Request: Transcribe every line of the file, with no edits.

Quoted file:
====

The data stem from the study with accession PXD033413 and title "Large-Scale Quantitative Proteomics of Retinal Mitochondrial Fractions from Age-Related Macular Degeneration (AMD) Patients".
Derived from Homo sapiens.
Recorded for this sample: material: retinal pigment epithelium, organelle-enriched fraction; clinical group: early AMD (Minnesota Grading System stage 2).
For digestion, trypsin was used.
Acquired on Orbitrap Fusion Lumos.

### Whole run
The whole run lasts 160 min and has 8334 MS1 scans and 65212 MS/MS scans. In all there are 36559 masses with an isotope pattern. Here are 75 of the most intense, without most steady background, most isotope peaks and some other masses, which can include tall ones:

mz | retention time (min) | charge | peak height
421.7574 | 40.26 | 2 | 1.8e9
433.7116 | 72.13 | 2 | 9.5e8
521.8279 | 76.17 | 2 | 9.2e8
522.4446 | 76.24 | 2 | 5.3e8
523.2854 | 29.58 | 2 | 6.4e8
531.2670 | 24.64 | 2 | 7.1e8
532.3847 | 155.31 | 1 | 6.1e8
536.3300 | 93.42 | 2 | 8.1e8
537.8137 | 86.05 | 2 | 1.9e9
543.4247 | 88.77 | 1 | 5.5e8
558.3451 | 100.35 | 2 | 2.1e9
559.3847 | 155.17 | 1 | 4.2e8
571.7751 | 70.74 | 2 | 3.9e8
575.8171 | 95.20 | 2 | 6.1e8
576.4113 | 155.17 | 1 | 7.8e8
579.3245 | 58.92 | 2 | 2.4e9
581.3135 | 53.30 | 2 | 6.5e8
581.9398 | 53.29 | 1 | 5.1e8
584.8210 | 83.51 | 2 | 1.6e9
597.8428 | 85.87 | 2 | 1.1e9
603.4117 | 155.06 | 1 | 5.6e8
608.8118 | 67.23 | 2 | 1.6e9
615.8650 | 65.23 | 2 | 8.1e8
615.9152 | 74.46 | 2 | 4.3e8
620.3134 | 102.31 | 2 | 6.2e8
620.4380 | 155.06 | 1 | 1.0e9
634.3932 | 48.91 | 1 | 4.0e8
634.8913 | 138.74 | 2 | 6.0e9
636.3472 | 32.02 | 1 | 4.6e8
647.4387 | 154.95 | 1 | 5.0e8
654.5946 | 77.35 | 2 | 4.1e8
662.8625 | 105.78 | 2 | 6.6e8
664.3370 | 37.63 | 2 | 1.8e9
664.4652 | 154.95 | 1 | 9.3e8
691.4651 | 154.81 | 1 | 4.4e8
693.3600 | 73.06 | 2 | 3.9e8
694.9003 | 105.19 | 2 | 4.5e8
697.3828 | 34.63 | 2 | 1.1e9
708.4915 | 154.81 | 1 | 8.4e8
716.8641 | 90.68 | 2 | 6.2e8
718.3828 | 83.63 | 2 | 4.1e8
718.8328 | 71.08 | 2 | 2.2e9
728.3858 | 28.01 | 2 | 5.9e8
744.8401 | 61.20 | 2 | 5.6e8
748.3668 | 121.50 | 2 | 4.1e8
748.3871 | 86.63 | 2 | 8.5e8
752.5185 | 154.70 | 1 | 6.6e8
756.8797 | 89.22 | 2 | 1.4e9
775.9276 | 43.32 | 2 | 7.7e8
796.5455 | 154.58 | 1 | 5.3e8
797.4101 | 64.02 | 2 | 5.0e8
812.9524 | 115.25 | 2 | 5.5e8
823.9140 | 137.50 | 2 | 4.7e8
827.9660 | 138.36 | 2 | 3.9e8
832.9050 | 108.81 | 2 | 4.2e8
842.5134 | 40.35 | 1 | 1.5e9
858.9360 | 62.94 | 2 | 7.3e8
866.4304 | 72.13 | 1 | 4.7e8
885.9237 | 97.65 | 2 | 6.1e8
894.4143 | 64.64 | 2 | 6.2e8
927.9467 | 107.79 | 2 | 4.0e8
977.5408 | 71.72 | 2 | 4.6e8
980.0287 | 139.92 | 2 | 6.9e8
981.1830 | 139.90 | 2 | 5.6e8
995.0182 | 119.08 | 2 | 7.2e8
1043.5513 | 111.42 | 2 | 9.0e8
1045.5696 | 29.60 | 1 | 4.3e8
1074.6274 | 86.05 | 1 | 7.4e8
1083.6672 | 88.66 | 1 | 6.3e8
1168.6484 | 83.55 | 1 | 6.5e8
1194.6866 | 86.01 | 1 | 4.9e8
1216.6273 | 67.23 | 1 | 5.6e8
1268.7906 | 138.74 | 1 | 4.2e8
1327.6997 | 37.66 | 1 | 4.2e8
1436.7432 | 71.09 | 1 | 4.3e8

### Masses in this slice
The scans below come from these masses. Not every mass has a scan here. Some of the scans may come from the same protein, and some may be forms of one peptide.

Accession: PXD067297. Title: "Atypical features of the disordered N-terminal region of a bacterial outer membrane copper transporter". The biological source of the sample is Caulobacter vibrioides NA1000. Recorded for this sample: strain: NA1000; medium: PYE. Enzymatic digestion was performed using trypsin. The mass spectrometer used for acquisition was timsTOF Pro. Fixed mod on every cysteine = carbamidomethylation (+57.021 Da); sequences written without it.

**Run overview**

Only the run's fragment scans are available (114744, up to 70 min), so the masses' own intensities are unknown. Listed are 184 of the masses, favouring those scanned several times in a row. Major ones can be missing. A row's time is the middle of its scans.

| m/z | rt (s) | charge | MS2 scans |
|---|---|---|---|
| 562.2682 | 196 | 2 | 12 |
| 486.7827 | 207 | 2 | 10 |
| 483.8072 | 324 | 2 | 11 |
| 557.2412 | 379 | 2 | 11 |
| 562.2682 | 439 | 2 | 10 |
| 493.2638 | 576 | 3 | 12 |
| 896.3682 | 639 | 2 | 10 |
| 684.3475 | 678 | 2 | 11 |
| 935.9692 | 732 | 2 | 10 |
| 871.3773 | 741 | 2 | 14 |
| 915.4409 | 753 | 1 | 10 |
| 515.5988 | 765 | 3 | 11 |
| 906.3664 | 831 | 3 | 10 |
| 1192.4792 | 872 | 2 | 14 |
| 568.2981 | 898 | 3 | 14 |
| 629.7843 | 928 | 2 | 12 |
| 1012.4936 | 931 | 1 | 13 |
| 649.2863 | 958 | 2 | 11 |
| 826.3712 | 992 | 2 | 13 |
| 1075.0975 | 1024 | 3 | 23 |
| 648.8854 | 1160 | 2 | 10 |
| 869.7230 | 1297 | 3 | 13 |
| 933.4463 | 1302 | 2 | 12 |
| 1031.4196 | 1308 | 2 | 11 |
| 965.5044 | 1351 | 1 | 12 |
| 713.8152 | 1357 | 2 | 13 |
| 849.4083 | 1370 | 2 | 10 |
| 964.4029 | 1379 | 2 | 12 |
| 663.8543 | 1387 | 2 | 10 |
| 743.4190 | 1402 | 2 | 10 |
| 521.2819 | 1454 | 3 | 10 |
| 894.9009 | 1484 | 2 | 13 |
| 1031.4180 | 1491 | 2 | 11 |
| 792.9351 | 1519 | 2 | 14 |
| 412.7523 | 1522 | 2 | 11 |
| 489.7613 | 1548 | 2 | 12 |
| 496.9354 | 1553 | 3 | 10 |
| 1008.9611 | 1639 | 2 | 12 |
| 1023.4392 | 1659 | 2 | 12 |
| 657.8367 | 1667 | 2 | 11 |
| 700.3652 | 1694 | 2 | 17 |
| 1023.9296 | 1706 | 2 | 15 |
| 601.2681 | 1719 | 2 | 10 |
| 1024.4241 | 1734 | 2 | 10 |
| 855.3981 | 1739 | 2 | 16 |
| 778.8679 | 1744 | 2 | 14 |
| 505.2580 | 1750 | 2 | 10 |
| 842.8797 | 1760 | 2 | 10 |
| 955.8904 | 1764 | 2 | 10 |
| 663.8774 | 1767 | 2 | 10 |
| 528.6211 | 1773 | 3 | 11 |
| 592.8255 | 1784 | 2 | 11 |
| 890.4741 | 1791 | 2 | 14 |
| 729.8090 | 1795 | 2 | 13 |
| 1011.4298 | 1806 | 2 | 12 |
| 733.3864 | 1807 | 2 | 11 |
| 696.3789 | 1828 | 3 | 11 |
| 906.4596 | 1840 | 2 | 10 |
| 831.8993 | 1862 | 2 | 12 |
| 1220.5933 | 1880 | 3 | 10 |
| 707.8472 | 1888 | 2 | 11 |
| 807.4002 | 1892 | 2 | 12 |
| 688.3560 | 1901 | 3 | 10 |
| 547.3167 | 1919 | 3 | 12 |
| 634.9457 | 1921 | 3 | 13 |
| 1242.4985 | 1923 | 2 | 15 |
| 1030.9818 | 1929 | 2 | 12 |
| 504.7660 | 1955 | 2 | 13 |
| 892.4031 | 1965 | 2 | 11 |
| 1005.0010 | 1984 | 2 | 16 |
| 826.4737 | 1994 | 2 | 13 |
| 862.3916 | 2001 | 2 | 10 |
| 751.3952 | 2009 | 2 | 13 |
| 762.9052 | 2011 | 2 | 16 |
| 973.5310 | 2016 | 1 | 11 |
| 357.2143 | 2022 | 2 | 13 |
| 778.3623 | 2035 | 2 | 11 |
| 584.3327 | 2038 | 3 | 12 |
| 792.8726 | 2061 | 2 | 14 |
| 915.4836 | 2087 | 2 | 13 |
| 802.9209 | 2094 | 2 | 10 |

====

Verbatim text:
The data stem from the study with accession PXD033413 and title "Large-Scale Quantitative Proteomics of Retinal Mitochondrial Fractions from Age-Related Macular Degeneration (AMD) Patients".
Derived from Homo sapiens.
Recorded for this sample: material: retinal pigment epithelium, organelle-enriched fraction; clinical group: early AMD (Minnesota Grading System stage 2).
For digestion, trypsin was used.
Acquired on Orbitrap Fusion Lumos.

### Whole run
The whole run lasts 160 min and has 8334 MS1 scans and 65212 MS/MS scans. In all there are 36559 masses with an isotope pattern. Here are 75 of the most intense, without most steady background, most isotope peaks and some other masses, which can include tall ones:

mz | retention time (min) | charge | peak height
421.7574 | 40.26 | 2 | 1.8e9
433.7116 | 72.13 | 2 | 9.5e8
521.8279 | 76.17 | 2 | 9.2e8
522.4446 | 76.24 | 2 | 5.3e8
523.2854 | 29.58 | 2 | 6.4e8
531.2670 | 24.64 | 2 | 7.1e8
532.3847 | 155.31 | 1 | 6.1e8
536.3300 | 93.42 | 2 | 8.1e8
537.8137 | 86.05 | 2 | 1.9e9
543.4247 | 88.77 | 1 | 5.5e8
558.3451 | 100.35 | 2 | 2.1e9
559.3847 | 155.17 | 1 | 4.2e8
571.7751 | 70.74 | 2 | 3.9e8
575.8171 | 95.20 | 2 | 6.1e8
576.4113 | 155.17 | 1 | 7.8e8
579.3245 | 58.92 | 2 | 2.4e9
581.3135 | 53.30 | 2 | 6.5e8
581.9398 | 53.29 | 1 | 5.1e8
584.8210 | 83.51 | 2 | 1.6e9
597.8428 | 85.87 | 2 | 1.1e9
603.4117 | 155.06 | 1 | 5.6e8
608.8118 | 67.23 | 2 | 1.6e9
615.8650 | 65.23 | 2 | 8.1e8
615.9152 | 74.46 | 2 | 4.3e8
620.3134 | 102.31 | 2 | 6.2e8
620.4380 | 155.06 | 1 | 1.0e9
634.3932 | 48.91 | 1 | 4.0e8
634.8913 | 138.74 | 2 | 6.0e9
636.3472 | 32.02 | 1 | 4.6e8
647.4387 | 154.95 | 1 | 5.0e8
654.5946 | 77.35 | 2 | 4.1e8
662.8625 | 105.78 | 2 | 6.6e8
664.3370 | 37.63 | 2 | 1.8e9
664.4652 | 154.95 | 1 | 9.3e8
691.4651 | 154.81 | 1 | 4.4e8
693.3600 | 73.06 | 2 | 3.9e8
694.9003 | 105.19 | 2 | 4.5e8
697.3828 | 34.63 | 2 | 1.1e9
708.4915 | 154.81 | 1 | 8.4e8
716.8641 | 90.68 | 2 | 6.2e8
718.3828 | 83.63 | 2 | 4.1e8
718.8328 | 71.08 | 2 | 2.2e9
728.3858 | 28.01 | 2 | 5.9e8
744.8401 | 61.20 | 2 | 5.6e8
748.3668 | 121.50 | 2 | 4.1e8
748.3871 | 86.63 | 2 | 8.5e8
752.5185 | 154.70 | 1 | 6.6e8
756.8797 | 89.22 | 2 | 1.4e9
775.9276 | 43.32 | 2 | 7.7e8
796.5455 | 154.58 | 1 | 5.3e8
797.4101 | 64.02 | 2 | 5.0e8
812.9524 | 115.25 | 2 | 5.5e8
823.9140 | 137.50 | 2 | 4.7e8
827.9660 | 138.36 | 2 | 3.9e8
832.9050 | 108.81 | 2 | 4.2e8
842.5134 | 40.35 | 1 | 1.5e9
858.9360 | 62.94 | 2 | 7.3e8
866.4304 | 72.13 | 1 | 4.7e8
885.9237 | 97.65 | 2 | 6.1e8
894.4143 | 64.64 | 2 | 6.2e8
927.9467 | 107.79 | 2 | 4.0e8
977.5408 | 71.72 | 2 | 4.6e8
980.0287 | 139.92 | 2 | 6.9e8
981.1830 | 139.90 | 2 | 5.6e8
995.0182 | 119.08 | 2 | 7.2e8
1043.5513 | 111.42 | 2 | 9.0e8
1045.5696 | 29.60 | 1 | 4.3e8
1074.6274 | 86.05 | 1 | 7.4e8
1083.6672 | 88.66 | 1 | 6.3e8
1168.6484 | 83.55 | 1 | 6.5e8
1194.6866 | 86.01 | 1 | 4.9e8
1216.6273 | 67.23 | 1 | 5.6e8
1268.7906 | 138.74 | 1 | 4.2e8
1327.6997 | 37.66 | 1 | 4.2e8
1436.7432 | 71.09 | 1 | 4.3e8

### Masses in this slice
The scans below come from these masses. Not every mass has a scan here. Some of the scans may come from the same protein, and some may be forms of one peptide.

Accession: PXD067297. Title: "Atypical features of the disordered N-terminal region of a bacterial outer membrane copper transporter". The biological source of the sample is Caulobacter vibrioides NA1000. Recorded for this sample: strain: NA1000; medium: PYE. Enzymatic digestion was performed using trypsin. The mass spectrometer used for acquisition was timsTOF Pro. Fixed mod on every cysteine = carbamidomethylation (+57.021 Da); sequences written without it.

**Run overview**

Only the run's fragment scans are available (114744, up to 70 min), so the masses' own intensities are unknown. Listed are 184 of the masses, favouring those scanned several times in a row. Major ones can be missing. A row's time is the middle of its scans.

| m/z | rt (s) | charge | MS2 scans |
|---|---|---|---|
| 562.2682 | 196 | 2 | 12 |
| 486.7827 | 207 | 2 | 10 |
| 483.8072 | 324 | 2 | 11 |
| 557.2412 | 379 | 2 | 11 |
| 562.2682 | 439 | 2 | 10 |
| 493.2638 | 576 | 3 | 12 |
| 896.3682 | 639 | 2 | 10 |
| 684.3475 | 678 | 2 | 11 |
| 935.9692 | 732 | 2 | 10 |
| 871.3773 | 741 | 2 | 14 |
| 915.4409 | 753 | 1 | 10 |
| 515.5988 | 765 | 3 | 11 |
| 906.3664 | 831 | 3 | 10 |
| 1192.4792 | 872 | 2 | 14 |
| 568.2981 | 898 | 3 | 14 |
| 629.7843 | 928 | 2 | 12 |
| 1012.4936 | 931 | 1 | 13 |
| 649.2863 | 958 | 2 | 11 |
| 826.3712 | 992 | 2 | 13 |
| 1075.0975 | 1024 | 3 | 23 |
| 648.8854 | 1160 | 2 | 10 |
| 869.7230 | 1297 | 3 | 13 |
| 933.4463 | 1302 | 2 | 12 |
| 1031.4196 | 1308 | 2 | 11 |
| 965.5044 | 1351 | 1 | 12 |
| 713.8152 | 1357 | 2 | 13 |
| 849.4083 | 1370 | 2 | 10 |
| 964.4029 | 1379 | 2 | 12 |
| 663.8543 | 1387 | 2 | 10 |
| 743.4190 | 1402 | 2 | 10 |
| 521.2819 | 1454 | 3 | 10 |
| 894.9009 | 1484 | 2 | 13 |
| 1031.4180 | 1491 | 2 | 11 |
| 792.9351 | 1519 | 2 | 14 |
| 412.7523 | 1522 | 2 | 11 |
| 489.7613 | 1548 | 2 | 12 |
| 496.9354 | 1553 | 3 | 10 |
| 1008.9611 | 1639 | 2 | 12 |
| 1023.4392 | 1659 | 2 | 12 |
| 657.8367 | 1667 | 2 | 11 |
| 700.3652 | 1694 | 2 | 17 |
| 1023.9296 | 1706 | 2 | 15 |
| 601.2681 | 1719 | 2 | 10 |
| 1024.4241 | 1734 | 2 | 10 |
| 855.3981 | 1739 | 2 | 16 |
| 778.8679 | 1744 | 2 | 14 |
| 505.2580 | 1750 | 2 | 10 |
| 842.8797 | 1760 | 2 | 10 |
| 955.8904 | 1764 | 2 | 10 |
| 663.8774 | 1767 | 2 | 10 |
| 528.6211 | 1773 | 3 | 11 |
| 592.8255 | 1784 | 2 | 11 |
| 890.4741 | 1791 | 2 | 14 |
| 729.8090 | 1795 | 2 | 13 |
| 1011.4298 | 1806 | 2 | 12 |
| 733.3864 | 1807 | 2 | 11 |
| 696.3789 | 1828 | 3 | 11 |
| 906.4596 | 1840 | 2 | 10 |
| 831.8993 | 1862 | 2 | 12 |
| 1220.5933 | 1880 | 3 | 10 |
| 707.8472 | 1888 | 2 | 11 |
| 807.4002 | 1892 | 2 | 12 |
| 688.3560 | 1901 | 3 | 10 |
| 547.3167 | 1919 | 3 | 12 |
| 634.9457 | 1921 | 3 | 13 |
| 1242.4985 | 1923 | 2 | 15 |
| 1030.9818 | 1929 | 2 | 12 |
| 504.7660 | 1955 | 2 | 13 |
| 892.4031 | 1965 | 2 | 11 |
| 1005.0010 | 1984 | 2 | 16 |
| 826.4737 | 1994 | 2 | 13 |
| 862.3916 | 2001 | 2 | 10 |
| 751.3952 | 2009 | 2 | 13 |
| 762.9052 | 2011 | 2 | 16 |
| 973.5310 | 2016 | 1 | 11 |
| 357.2143 | 2022 | 2 | 13 |
| 778.3623 | 2035 | 2 | 11 |
| 584.3327 | 2038 | 3 | 12 |
| 792.8726 | 2061 | 2 | 14 |
| 915.4836 | 2087 | 2 | 13 |
| 802.9209 | 2094 | 2 | 10 |